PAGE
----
Examination of witnesses (Questions 20
TUESDAY 9 JANUARY 2001
HUSSEIN and DR
20. Surely you do not want the Committee to
believe that virtually every cemetery in the country is so run
down and mismanaged that everything needs to be corrected. That
is certainly not my experience of local government. My experience
in the area in which I live leads me to believe there is a tremendous
amount of expertise and that cemeteries are well maintained and
that parish councils take great pride. I would not like the evidence
today, Chairman, to suggest that there are not many well run and
well maintained cemeteries. Can I move on because you also mentioned
(Dr Walter) I did.
21. Before I put my questions would you perhaps
elaborate upon that? Who would employ them? Would this be another
charge on already expensive funerals? Can you tell me where the
present system is failing?
(Dr Walter) The concept of a funeral adviser, which
in a way I think is quite peripheral to the issue of cemeteries
22. Well, you mentioned it.
(Dr Walter) I mentioned it, that is right. It was
in response to the question about information. The concept, which
is being piloted in a small number of old people's homes and hospices
at the moment, is that a member of staff should be trained and
be available to discuss, either with the patients before they
die or with the family after they have died, what the options
are. There is sometimes a rather cosy relationship between a particular
funeral director and a particular old person's home or even hospice
and we would like to unpick that so that independent advice can
actually be given to people.
23. Have you any examples of where the present
system is falling down?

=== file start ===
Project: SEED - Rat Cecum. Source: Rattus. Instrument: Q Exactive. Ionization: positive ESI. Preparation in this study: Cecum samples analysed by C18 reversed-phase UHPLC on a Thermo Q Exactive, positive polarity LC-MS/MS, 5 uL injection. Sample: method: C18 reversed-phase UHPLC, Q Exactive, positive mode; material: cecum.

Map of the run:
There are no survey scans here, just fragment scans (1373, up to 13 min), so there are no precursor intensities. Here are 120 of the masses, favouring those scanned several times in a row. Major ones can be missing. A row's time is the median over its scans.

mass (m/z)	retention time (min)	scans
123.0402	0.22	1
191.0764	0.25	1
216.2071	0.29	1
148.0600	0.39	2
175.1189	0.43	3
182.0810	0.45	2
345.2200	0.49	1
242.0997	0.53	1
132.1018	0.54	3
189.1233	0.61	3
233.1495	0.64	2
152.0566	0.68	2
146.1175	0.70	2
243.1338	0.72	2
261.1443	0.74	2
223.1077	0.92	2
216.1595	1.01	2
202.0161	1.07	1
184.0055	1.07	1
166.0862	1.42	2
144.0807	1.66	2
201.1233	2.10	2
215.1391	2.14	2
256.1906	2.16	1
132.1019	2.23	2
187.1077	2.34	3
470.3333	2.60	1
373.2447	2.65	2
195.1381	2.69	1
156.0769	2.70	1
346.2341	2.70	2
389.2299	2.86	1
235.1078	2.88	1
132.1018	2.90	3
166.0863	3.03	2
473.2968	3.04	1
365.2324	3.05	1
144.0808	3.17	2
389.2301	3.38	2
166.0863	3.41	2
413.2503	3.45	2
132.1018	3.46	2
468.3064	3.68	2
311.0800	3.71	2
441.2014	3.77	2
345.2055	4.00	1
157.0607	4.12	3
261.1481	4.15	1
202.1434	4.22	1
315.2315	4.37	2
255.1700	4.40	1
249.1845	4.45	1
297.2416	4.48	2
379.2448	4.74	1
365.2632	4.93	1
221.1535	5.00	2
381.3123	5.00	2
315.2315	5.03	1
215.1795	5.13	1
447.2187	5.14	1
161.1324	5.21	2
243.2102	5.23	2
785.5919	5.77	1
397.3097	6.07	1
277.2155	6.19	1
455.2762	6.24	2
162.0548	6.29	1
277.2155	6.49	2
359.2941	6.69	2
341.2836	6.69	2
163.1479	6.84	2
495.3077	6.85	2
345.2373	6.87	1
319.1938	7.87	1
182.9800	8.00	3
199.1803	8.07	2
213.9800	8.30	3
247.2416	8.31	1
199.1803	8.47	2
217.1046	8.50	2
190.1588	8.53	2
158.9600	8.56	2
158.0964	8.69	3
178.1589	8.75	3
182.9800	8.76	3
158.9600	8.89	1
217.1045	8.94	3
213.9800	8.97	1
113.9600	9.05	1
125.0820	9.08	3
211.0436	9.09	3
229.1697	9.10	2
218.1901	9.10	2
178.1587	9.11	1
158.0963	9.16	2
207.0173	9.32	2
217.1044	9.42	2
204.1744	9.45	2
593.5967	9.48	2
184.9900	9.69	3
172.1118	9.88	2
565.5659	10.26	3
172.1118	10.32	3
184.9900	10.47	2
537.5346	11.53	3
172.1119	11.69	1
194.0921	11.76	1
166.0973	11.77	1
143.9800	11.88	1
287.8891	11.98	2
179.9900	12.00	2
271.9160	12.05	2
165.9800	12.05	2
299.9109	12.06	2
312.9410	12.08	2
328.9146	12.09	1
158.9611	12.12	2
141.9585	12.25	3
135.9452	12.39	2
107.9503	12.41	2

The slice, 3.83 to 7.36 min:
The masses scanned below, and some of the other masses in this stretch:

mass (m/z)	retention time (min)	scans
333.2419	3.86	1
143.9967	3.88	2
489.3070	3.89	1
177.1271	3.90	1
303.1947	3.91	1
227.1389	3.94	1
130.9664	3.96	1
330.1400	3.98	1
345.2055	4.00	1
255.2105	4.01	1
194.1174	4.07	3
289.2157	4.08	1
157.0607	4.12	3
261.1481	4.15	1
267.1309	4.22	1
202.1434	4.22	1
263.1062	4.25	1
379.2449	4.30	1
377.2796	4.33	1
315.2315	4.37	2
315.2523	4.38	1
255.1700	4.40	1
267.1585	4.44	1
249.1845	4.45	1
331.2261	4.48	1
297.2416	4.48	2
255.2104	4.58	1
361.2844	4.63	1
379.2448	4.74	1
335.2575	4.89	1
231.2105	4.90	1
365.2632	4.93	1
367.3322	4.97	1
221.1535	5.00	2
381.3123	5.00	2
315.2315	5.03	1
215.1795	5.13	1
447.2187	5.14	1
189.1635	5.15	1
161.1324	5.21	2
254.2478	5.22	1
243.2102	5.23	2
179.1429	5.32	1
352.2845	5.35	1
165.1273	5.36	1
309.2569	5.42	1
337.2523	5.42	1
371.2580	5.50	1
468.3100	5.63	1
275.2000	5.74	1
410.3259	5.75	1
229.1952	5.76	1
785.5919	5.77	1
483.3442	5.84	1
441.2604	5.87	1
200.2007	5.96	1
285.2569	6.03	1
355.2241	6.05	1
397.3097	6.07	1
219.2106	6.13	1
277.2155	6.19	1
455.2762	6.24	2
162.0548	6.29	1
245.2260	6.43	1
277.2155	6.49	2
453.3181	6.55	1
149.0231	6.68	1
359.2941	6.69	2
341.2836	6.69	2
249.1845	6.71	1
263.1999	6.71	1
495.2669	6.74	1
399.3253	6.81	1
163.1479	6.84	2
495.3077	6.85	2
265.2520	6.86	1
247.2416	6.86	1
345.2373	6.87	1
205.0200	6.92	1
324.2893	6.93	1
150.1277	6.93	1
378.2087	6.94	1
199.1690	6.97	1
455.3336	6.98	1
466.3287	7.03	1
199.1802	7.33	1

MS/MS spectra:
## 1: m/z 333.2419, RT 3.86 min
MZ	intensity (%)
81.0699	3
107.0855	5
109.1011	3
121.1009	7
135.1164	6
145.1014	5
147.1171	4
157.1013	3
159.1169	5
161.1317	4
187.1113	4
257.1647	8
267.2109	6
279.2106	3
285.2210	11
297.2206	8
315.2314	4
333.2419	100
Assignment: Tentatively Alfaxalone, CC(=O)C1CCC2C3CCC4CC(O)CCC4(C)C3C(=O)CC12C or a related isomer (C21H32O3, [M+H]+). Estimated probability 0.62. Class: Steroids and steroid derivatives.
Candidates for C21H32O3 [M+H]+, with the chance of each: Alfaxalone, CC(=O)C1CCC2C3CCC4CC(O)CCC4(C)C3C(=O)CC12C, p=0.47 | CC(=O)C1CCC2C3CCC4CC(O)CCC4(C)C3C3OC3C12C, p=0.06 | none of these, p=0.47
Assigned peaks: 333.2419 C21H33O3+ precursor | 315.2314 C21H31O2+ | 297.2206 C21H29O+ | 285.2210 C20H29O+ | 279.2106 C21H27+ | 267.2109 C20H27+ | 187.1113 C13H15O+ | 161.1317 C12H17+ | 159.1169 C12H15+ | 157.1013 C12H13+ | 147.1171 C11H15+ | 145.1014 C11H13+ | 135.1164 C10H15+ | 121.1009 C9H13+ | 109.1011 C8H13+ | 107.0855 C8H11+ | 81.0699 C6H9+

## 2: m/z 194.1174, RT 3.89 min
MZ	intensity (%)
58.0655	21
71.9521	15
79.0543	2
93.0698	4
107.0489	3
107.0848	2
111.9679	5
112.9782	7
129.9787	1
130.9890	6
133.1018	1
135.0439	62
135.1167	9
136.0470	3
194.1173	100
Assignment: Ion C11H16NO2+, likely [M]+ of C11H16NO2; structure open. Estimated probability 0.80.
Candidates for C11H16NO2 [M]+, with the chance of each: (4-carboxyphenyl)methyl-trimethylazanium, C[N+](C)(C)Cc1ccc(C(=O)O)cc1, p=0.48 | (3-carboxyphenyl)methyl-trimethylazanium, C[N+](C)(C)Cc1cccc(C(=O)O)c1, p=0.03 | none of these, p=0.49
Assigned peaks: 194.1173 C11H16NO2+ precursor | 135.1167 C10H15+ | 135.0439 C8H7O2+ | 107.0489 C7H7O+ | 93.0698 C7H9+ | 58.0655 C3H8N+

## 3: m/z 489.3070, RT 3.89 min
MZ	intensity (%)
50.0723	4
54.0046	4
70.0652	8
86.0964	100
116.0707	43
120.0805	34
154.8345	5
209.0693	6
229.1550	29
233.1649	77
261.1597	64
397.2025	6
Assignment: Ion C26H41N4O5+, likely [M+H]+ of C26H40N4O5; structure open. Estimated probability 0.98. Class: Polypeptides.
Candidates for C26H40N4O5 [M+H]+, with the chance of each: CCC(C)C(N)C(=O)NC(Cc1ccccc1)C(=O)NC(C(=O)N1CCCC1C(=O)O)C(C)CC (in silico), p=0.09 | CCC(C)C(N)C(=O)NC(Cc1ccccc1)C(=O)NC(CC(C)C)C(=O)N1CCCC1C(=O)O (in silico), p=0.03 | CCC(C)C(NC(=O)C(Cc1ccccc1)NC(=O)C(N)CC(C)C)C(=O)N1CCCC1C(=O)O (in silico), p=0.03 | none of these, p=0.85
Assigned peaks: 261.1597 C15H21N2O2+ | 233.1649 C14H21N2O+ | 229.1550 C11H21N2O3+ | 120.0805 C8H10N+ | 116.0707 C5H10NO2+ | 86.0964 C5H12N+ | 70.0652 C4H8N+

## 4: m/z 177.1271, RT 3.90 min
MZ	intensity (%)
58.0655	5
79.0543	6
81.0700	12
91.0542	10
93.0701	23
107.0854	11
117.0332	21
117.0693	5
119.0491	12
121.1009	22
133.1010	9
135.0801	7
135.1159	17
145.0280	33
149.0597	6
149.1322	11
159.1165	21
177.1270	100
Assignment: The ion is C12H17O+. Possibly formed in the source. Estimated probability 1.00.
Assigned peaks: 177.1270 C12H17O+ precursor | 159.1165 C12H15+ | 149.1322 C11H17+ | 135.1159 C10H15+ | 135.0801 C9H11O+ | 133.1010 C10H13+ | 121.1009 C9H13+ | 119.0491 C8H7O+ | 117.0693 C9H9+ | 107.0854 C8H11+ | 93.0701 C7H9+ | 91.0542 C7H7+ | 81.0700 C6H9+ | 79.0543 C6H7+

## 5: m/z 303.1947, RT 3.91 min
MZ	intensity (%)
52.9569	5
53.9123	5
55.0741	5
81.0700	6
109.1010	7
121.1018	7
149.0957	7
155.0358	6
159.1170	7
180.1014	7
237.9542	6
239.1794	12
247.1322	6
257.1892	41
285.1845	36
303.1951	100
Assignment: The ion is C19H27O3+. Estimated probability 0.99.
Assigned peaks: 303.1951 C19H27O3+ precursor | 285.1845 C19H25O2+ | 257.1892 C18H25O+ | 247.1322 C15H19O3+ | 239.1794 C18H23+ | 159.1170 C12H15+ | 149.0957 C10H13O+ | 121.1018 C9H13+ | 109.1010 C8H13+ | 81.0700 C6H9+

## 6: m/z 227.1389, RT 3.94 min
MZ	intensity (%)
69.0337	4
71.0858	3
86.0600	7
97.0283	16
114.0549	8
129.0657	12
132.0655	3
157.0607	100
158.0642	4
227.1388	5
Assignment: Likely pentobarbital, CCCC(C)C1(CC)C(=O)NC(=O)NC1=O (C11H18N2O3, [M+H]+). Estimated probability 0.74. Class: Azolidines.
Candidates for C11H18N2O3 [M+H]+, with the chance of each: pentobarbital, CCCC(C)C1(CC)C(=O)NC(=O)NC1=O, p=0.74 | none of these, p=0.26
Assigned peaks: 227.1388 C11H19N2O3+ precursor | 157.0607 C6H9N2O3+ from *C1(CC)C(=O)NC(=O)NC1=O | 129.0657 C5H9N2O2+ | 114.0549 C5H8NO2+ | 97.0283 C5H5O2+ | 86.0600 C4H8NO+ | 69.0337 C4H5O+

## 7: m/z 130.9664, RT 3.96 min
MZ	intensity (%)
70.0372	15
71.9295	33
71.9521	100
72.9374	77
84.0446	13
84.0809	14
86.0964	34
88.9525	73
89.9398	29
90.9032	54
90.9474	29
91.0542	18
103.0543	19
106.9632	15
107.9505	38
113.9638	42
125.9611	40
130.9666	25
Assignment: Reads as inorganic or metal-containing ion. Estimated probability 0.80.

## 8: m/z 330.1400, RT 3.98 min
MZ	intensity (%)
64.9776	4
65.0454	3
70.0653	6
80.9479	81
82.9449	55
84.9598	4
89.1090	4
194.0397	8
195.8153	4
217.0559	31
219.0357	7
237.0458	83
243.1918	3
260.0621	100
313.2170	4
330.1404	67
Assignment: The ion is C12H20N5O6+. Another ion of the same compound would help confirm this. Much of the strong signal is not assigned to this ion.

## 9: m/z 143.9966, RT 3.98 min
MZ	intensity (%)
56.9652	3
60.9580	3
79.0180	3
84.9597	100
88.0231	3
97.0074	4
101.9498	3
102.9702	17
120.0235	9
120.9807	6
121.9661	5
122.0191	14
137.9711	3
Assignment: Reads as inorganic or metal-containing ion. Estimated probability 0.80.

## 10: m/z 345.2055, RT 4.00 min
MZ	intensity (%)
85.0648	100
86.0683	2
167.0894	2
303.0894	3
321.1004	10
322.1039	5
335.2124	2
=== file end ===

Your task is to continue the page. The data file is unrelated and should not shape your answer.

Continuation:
(Dr Walter) Yes. Just to give my own personal experience
of a very close friend who died in a hospice where she received
extremely good terminal care. This was not in the area where I
live and I asked "can you recommend a funeral director?"
and they said "yes, we believe X is very good, we often use
them" and they were absolutely dreadful. It was over Christmas,
they were a large organisation and they just were not open most
of the time. Certainly we would have got much better service from
another company. When you look at what actually happens, you do
get a close relationship very often between a particular funeral
director and a particular institution like that. What those institutions
could very easily do is every yearit would take no more
than a day or half a day of one member of staff's timering
around the different funeral directors, also the different cemeteries
and crematoria, find out what their charges are and publish them.
That would completely change the relationship so that people would
24. It would certainly make for very interesting
reading in the small libraries they have in old people's homes.